Alex Jones, the conspiracy theorists behind the right-wing website Infowars, was declared to be in contempt of court by a Connecticut judge Wednesday, and ordered to pay daily fines until he submits to a deposition. File Photo by Kevin Dietsch/UPI | License Photo
March 30 (UPI) -- Alex Jones, the conspiracy theorist behind the right-wing media company Infowars, was declared to be in contempt of court, a Connecticut judge ruled Wednesday.
Judge Barbara Ellis ordered Jones to pay $25,000 per weekday that he refuses to submit to a deposition, with that figure increasing to $50,000 beginning Monday.
Jones was sued by several family members whose children were killed in a 2012 Connecticut school shooting. A judge ruled in mid-November that he is liable for damages for defaming the families of the Sandy Hook Elementary School massacre by calling them "actors" and the shooting a hoax.
Ellis did not believe claims by Jones' lawyers that he was unable to attend depositions on multiple occasions because of an illness, most recently on March 23 and 24.
"Alex Jones' strategy of obfuscation and delay tactics is now all too familiar territory. His refusal to fairly produce evidence in this case has already resulted in profound prejudice to the plaintiffs and a default. His refusal to be deposed is a new version of the same evasive and unfair," the judge wrote in her ruling.
"And once again, his [Jones'] refusal to follow the rules of discovery defies the court's authority, burdens the court system, prejudices the plaintiffs, and benefits him and his codefendant companies. Alex Jones is in contempt of court, and the court should enter penalties and sanctions accordingly."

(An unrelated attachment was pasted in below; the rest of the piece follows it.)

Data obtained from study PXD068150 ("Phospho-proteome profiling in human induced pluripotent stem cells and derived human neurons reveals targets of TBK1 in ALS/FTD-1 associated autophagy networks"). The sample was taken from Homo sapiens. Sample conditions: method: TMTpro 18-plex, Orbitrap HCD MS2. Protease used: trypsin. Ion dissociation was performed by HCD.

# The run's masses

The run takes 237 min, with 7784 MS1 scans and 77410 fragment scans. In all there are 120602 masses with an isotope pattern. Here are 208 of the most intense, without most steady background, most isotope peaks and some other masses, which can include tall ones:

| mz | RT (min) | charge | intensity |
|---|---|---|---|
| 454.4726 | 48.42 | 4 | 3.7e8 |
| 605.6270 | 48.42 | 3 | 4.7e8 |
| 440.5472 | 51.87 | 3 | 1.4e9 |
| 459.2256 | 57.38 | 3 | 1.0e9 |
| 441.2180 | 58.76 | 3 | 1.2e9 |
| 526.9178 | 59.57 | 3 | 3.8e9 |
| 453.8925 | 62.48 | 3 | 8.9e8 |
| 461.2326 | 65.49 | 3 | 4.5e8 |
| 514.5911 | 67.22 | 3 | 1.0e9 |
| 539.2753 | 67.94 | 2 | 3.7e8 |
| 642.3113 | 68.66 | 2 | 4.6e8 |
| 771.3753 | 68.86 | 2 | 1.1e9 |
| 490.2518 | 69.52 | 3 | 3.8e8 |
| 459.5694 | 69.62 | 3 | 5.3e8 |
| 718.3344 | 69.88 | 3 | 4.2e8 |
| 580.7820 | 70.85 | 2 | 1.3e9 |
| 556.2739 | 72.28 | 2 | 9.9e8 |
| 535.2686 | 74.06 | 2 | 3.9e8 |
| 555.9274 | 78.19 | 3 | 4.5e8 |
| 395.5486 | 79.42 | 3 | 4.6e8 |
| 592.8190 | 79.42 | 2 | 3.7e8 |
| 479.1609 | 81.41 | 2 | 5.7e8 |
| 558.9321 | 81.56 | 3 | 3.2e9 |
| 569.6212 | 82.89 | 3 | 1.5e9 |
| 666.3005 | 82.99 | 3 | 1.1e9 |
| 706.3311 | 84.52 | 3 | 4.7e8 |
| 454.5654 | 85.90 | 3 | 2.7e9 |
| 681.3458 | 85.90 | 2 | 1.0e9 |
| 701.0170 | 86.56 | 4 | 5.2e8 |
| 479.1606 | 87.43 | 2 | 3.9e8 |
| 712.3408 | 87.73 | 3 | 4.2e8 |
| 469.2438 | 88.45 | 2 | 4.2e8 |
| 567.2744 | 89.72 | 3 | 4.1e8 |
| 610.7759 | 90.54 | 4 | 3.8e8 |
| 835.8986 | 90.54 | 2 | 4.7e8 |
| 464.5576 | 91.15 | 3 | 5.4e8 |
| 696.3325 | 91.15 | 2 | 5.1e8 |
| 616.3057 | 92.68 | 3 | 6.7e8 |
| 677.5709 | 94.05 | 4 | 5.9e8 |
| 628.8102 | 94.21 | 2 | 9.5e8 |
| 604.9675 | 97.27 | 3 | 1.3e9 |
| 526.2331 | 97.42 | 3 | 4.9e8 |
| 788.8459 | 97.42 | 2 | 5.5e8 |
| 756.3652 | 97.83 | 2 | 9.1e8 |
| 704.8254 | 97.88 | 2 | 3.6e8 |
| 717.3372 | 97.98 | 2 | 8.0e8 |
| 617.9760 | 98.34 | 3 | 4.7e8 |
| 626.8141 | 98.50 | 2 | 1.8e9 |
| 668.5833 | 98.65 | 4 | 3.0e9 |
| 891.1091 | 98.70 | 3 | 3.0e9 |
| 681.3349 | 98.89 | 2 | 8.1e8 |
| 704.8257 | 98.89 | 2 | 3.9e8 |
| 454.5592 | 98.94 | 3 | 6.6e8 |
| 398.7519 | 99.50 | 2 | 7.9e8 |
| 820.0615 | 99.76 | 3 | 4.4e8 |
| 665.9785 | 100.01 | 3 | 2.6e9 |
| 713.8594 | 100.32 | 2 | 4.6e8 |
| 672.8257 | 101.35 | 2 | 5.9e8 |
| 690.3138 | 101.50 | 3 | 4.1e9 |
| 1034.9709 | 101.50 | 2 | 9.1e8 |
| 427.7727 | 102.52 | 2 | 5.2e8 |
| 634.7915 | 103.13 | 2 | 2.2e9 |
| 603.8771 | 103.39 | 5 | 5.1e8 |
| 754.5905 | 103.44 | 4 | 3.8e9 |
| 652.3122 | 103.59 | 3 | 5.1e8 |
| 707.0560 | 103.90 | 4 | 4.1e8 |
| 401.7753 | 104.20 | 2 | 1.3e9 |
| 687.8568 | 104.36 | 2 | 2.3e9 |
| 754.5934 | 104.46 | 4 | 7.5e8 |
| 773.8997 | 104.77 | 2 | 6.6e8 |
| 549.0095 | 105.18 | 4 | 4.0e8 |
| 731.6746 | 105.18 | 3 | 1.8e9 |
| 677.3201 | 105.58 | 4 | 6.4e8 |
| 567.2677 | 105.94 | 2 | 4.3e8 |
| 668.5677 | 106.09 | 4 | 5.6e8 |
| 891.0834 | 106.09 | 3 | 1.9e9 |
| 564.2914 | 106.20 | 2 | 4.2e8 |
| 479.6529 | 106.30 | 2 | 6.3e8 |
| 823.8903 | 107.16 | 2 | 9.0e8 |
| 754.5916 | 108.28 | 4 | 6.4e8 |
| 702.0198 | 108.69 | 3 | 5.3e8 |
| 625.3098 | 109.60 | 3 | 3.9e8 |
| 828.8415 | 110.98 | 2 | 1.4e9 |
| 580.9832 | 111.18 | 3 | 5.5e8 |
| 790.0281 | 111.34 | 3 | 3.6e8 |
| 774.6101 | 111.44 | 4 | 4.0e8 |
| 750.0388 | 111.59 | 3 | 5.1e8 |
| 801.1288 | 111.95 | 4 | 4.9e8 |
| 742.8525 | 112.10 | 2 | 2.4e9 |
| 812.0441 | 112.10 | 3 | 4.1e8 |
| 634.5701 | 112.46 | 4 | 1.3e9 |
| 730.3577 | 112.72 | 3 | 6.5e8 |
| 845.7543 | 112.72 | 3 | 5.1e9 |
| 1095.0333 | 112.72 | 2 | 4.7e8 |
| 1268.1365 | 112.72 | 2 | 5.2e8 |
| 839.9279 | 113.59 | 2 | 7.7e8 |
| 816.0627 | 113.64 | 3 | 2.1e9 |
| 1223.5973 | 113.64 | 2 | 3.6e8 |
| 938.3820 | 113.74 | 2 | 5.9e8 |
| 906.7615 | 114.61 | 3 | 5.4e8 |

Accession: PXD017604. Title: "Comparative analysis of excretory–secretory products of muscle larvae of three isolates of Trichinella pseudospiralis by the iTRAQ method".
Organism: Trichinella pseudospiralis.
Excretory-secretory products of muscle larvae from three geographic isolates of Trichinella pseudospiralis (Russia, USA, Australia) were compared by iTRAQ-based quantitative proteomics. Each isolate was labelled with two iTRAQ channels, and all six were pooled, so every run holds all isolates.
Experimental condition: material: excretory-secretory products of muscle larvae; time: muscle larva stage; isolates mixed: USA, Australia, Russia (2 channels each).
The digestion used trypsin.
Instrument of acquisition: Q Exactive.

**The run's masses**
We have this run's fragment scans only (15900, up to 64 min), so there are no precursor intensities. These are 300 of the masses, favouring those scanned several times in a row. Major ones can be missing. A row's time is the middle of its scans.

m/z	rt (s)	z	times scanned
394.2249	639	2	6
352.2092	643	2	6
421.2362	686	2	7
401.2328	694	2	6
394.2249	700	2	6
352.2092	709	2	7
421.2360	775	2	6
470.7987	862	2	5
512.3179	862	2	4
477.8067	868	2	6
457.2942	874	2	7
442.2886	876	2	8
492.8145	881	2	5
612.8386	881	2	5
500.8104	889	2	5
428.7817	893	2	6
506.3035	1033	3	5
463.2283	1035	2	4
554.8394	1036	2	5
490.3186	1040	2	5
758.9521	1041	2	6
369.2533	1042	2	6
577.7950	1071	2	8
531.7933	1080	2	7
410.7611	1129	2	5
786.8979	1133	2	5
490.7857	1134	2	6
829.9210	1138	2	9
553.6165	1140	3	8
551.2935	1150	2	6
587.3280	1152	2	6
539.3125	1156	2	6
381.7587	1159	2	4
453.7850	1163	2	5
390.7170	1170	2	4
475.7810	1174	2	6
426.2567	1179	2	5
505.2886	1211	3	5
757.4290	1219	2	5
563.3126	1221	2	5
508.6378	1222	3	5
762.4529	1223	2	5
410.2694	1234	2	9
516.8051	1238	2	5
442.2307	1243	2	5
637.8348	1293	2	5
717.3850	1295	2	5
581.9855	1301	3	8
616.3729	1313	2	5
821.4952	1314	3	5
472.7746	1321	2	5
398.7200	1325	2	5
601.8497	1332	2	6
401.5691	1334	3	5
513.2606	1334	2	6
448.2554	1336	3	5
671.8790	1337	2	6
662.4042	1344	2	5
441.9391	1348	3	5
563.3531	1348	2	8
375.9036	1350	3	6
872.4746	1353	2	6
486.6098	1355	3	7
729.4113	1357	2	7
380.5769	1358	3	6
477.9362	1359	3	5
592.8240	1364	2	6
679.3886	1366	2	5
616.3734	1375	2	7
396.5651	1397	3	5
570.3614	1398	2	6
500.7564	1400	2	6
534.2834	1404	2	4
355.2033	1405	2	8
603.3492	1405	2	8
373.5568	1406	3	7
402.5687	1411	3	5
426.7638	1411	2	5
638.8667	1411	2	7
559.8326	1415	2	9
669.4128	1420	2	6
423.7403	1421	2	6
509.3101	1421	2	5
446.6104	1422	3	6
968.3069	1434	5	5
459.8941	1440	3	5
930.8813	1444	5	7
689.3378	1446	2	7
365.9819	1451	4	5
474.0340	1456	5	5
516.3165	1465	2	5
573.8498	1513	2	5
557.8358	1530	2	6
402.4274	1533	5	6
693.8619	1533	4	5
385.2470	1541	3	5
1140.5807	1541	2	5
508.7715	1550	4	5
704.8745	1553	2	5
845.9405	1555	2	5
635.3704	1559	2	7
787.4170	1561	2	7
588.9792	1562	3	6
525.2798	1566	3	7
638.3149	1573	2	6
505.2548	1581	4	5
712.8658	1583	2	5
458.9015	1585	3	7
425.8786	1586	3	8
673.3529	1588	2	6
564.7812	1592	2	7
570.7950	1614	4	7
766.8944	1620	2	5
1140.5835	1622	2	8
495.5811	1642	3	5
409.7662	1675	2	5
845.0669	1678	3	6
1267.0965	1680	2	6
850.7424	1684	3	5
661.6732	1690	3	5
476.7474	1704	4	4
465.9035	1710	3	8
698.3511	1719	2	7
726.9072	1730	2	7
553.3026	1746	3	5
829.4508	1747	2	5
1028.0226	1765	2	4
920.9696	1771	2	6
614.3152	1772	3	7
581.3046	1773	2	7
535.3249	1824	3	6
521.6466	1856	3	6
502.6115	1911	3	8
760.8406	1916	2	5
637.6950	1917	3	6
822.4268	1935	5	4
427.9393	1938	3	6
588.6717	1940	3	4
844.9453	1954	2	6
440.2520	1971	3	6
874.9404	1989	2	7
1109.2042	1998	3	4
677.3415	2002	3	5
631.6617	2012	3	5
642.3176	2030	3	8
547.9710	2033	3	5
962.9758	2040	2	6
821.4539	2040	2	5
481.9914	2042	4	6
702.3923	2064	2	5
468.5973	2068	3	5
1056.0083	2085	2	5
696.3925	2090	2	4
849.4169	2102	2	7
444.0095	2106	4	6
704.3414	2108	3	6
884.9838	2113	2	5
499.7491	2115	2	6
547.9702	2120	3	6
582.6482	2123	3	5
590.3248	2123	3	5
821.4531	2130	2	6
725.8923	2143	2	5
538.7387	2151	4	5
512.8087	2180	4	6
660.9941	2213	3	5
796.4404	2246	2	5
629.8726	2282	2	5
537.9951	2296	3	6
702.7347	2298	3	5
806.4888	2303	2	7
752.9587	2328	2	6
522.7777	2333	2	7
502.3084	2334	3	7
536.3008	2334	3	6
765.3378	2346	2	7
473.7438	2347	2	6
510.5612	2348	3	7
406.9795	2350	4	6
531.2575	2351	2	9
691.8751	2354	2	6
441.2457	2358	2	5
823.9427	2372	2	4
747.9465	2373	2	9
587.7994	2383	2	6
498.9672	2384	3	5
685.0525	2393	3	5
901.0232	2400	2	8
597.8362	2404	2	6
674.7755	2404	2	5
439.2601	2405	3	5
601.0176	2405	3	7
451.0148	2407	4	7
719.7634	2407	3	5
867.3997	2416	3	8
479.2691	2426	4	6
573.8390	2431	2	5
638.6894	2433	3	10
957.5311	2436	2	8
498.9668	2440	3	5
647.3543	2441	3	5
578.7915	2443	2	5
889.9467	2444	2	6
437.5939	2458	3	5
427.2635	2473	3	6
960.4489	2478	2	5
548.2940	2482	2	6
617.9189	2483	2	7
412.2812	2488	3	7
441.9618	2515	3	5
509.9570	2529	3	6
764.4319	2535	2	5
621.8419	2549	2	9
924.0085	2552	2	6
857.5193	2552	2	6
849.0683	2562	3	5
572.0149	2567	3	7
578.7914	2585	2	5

The only issue now remaining is the amount of financial compensation owed to the victims. That decision is slated to be made during a jury trial scheduled to begin Sept. 1. Jones' lawyers have said his next availability for a deposition is April 11.
Jones filed court documents Tuesday, offering several of the family members $120,000 each to resolve the defamation case against him.
Twenty-eight people were killed in the shooting, including 20 first graders and six educators, and the victims' families had argued that Jones had profited off of spreading the false information about the deaths of their family members, which also resulted in their harassment from his fans.
Jones failed to turn over documents to the court during the proceedings and the judge ruled he was guilty by default.
"Mr. Jones extends his heartfelt apology for any distress his remarks caused," his lawyers said in the court document filed Tuesday that was obtained by Law and Crime.
The families individually rejected the offer.
"The so-called offer is a transparent and desperate attempt by Alex Jones to escape a public reckoning under oath with his deceitful, profit-driven campaign against the plaintiffs and the memory of their loved ones lost at Sandy Hook," a rejection filed Tuesday on behalf of plaintiff Carlee Soto Parisi states, according to a copy obtained by Crime and Law.
The announcement comes after gunmaker Remington agreed last month to pay nine families of victims in the massacre $73 million to settle a lawsuit connected to the Remington Bushmaster XM15-ES AR-15 used in the shooting.
A month before he was found guilty in Connecticut, a judge in Texas ruled in October that Jones is responsible for damages to family members of victims there who also sued him for defamation.